2. AOkid's attempt to nail down a definition of "life" strikes me as an attempt to erase the blurry boundary between living things and non-living things in order to claim there is no transitional steps between living and non-living. Just as creationists define Archeopteryx as a bird and then claim it is not a transitional fossil between non-avian, feathered theropods and modern birds. In the same way, by his definition, viruses are not in this blurry area between living and non-living; they are simply defined as non-living.

Your definition shows A boundary event in the evolution of life, just as the evolution of eukaryotes shows a boundary event in the evolution of life, but we don't consider prokaryotes to be non-life because they don't fit the definition of eukaryotic life. This is an arbitrary choice, rather than one based on facts.

3. Right, life cannot be defined it is only described. That is why being overly specific and saying for example, "uses ATP" is inappropriate. Saying "All know life utilizes ATP as the main energy carrying molecule" would be appropriate, because it is descriptive not prescriptive.

4. I think your attempt to define life as "anything capable of evolution" is also problematic, IMO. I am not sure I can explain exactly why I don't like that definition, but it seems to require too many caveats and additional explanations, otherwise it simply means "anything that can change over time."

I think we should stick to the time-tested, simple description of life we all learn in school.

Life has (1) self-contained and organized structures (2) the ability to convert chemicals into metabolic and structural components (3) the ability to regulate it's metabolism (4) the ability to grow (5a) the ability to reproduce (5b) heritable traits (6) the ability to adapt to its environment (7) the ability to respond to stimuli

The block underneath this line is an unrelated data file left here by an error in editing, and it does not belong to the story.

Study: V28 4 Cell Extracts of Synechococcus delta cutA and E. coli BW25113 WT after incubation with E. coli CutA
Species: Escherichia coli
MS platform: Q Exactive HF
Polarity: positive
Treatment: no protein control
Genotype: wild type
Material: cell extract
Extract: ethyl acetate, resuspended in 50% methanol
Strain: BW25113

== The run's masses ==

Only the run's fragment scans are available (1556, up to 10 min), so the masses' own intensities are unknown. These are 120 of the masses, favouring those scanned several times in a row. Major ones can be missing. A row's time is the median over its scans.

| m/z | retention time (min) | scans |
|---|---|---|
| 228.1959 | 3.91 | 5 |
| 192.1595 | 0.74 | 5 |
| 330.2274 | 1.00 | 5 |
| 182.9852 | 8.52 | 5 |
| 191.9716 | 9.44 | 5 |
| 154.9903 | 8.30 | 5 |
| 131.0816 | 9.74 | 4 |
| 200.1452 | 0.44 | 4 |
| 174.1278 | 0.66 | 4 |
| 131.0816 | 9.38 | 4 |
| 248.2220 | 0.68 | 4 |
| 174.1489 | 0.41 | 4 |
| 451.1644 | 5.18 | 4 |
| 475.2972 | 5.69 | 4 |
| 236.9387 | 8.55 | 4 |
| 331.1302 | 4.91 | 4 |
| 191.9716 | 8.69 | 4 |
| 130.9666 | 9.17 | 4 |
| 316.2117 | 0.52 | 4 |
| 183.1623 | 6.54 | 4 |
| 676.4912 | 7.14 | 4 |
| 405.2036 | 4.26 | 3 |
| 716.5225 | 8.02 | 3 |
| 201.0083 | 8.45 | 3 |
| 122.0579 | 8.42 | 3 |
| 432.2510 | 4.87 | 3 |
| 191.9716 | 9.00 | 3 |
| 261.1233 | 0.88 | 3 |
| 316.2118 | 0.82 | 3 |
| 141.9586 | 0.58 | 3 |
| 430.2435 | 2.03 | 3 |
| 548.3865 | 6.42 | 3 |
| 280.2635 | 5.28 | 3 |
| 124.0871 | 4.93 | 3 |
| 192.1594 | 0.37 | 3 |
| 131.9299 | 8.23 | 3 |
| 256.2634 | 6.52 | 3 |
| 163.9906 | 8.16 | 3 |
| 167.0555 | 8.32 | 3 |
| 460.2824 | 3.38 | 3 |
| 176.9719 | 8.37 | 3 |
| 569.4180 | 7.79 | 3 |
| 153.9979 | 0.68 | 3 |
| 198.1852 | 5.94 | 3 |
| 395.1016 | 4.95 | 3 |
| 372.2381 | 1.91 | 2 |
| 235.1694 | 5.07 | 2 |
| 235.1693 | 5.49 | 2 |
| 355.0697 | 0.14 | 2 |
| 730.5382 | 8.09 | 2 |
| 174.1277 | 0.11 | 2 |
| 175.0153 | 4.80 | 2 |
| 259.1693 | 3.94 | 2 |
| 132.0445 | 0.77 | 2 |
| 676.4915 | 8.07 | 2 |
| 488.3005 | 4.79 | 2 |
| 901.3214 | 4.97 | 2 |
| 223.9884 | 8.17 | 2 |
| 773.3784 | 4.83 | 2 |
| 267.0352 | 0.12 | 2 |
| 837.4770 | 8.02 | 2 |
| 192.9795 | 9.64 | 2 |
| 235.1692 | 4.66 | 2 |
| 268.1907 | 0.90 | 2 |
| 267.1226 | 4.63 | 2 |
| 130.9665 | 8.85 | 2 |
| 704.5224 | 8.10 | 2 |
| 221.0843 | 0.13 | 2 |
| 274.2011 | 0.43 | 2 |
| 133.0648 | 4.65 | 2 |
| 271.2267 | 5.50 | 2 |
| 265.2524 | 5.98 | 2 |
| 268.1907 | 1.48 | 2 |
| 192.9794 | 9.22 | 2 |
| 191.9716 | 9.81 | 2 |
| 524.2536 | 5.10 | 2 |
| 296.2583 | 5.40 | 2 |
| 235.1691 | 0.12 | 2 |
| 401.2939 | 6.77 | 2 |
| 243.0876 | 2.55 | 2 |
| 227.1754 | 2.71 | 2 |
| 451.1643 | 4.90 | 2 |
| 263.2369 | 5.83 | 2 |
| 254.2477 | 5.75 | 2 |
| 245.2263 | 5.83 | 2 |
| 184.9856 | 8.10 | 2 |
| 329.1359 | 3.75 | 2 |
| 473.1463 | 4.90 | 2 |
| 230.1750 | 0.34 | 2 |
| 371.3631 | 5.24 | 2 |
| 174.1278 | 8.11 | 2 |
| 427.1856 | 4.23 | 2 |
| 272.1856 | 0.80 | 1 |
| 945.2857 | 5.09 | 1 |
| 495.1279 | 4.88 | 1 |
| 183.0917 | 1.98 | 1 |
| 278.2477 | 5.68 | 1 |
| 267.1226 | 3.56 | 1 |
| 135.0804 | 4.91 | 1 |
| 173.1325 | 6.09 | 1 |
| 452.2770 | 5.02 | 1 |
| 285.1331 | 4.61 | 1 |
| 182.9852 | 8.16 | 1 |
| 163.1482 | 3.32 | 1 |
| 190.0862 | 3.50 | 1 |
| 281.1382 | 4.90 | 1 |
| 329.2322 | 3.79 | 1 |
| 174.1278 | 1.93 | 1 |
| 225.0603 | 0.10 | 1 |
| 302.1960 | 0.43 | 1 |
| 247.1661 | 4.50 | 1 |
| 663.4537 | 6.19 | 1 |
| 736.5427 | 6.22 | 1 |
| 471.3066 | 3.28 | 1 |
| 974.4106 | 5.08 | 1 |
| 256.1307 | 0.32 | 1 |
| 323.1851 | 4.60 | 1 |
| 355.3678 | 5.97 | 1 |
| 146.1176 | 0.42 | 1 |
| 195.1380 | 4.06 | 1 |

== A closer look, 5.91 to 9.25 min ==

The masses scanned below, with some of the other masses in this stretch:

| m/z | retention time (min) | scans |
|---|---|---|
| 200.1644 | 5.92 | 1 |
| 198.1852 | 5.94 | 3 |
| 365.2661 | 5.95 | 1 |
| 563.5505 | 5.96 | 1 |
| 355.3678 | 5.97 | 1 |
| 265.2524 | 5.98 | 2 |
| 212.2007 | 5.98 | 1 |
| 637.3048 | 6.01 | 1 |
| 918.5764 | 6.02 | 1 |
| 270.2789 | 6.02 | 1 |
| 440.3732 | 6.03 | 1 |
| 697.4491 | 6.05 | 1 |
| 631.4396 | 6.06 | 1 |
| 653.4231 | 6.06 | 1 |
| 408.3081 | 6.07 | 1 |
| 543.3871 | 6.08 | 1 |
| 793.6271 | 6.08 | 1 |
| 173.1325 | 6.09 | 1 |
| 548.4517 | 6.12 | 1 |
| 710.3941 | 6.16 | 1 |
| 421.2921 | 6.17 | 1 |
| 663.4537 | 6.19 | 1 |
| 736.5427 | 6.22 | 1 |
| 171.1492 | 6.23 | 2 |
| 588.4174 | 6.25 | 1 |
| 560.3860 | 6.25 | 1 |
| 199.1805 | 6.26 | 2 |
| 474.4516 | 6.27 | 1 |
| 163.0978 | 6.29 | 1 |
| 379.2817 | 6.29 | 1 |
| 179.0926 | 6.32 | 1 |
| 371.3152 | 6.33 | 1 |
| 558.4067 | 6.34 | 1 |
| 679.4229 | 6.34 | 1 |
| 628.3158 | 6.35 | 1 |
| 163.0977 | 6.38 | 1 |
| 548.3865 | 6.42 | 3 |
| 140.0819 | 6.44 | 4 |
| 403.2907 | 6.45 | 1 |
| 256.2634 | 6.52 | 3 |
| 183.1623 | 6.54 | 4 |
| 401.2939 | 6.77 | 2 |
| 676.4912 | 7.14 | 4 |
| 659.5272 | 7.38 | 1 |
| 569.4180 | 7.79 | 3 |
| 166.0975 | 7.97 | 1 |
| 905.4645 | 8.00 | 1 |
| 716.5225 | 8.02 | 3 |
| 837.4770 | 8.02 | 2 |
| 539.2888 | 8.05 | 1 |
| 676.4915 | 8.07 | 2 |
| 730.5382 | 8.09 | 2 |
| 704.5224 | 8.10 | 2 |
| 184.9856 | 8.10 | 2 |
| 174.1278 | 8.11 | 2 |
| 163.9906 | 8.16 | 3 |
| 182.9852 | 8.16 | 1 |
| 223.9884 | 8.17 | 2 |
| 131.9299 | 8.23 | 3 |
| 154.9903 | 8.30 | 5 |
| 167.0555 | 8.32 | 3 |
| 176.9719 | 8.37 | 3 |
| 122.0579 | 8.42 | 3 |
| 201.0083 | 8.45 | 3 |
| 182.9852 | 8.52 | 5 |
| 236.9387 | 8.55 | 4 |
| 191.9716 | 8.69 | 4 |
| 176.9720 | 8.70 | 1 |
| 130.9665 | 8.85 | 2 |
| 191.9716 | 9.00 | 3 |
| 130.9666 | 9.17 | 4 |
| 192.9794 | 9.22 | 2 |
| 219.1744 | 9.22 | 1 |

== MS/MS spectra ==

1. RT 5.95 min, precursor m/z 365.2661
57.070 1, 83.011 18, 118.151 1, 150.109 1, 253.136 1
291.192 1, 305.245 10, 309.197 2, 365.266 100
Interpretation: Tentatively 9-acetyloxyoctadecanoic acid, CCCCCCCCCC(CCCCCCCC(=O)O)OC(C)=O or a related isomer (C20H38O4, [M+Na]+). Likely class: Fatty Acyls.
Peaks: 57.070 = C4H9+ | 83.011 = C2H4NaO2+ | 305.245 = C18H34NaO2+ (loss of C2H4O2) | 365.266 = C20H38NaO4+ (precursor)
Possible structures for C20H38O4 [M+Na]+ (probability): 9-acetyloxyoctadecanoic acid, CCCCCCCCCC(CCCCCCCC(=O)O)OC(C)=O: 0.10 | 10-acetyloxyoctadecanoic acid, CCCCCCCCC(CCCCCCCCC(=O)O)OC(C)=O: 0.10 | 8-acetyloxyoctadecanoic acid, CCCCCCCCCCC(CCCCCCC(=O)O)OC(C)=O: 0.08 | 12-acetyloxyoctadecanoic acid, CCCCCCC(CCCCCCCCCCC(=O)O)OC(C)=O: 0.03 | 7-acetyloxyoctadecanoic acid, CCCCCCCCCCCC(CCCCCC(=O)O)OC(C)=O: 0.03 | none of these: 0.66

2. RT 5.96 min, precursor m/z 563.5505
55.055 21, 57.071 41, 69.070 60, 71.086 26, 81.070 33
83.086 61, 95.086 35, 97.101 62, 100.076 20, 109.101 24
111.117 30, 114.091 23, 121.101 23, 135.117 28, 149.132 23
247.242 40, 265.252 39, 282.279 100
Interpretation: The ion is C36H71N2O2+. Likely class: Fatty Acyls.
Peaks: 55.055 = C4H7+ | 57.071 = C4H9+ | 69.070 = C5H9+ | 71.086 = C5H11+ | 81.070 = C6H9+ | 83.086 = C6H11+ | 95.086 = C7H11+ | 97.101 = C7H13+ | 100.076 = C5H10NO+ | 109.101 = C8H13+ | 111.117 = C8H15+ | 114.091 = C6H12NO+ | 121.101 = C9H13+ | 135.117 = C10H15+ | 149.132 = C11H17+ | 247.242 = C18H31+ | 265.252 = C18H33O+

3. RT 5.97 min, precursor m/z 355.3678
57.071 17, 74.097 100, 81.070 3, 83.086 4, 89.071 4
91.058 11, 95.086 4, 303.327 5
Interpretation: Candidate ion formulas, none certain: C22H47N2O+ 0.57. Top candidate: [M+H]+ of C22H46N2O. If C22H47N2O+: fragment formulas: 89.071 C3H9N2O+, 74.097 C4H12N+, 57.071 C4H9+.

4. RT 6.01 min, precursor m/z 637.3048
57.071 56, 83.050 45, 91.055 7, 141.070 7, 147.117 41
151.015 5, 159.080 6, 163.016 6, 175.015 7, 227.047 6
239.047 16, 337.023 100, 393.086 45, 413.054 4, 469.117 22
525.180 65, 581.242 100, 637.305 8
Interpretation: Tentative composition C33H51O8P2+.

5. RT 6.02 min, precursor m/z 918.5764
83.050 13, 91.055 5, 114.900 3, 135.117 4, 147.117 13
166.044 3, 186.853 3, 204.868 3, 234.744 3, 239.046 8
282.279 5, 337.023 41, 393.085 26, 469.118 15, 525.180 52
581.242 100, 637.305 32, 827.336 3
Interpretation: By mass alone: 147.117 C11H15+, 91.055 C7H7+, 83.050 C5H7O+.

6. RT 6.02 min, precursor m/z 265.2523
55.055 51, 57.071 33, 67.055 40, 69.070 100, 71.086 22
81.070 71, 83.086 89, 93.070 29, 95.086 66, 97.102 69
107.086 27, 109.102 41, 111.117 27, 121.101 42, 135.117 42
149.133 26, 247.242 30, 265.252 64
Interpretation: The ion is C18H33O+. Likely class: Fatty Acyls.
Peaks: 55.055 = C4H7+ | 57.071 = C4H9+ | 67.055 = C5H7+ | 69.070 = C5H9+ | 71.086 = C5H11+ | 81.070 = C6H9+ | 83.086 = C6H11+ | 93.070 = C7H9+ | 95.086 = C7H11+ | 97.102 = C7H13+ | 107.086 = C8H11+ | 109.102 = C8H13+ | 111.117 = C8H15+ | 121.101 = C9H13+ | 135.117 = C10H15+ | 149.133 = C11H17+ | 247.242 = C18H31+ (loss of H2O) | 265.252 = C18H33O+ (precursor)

I would argue that viruses ARE capable of all the above within a suitable environment (regulate metabolism is questionable but all the rest seem solid).

I think the above "definition" is simple enough and is thoroughly descriptive of life as we know it. It is not too specific about any of the processes so some as of yet unknown life could still fit this definition.

But who knows, we may someday need to update the definition somewhat to accommodate new discoveries.

HBD


Whoever calls me ignorant shares my own opinion. Sorrowfully and tacitly I recognize my ignorance, when I consider how much I lack of what my mind in its craving for knowledge is sighing for... I console myself with the consideration that this belongs to our common nature. - Francesco Petrarca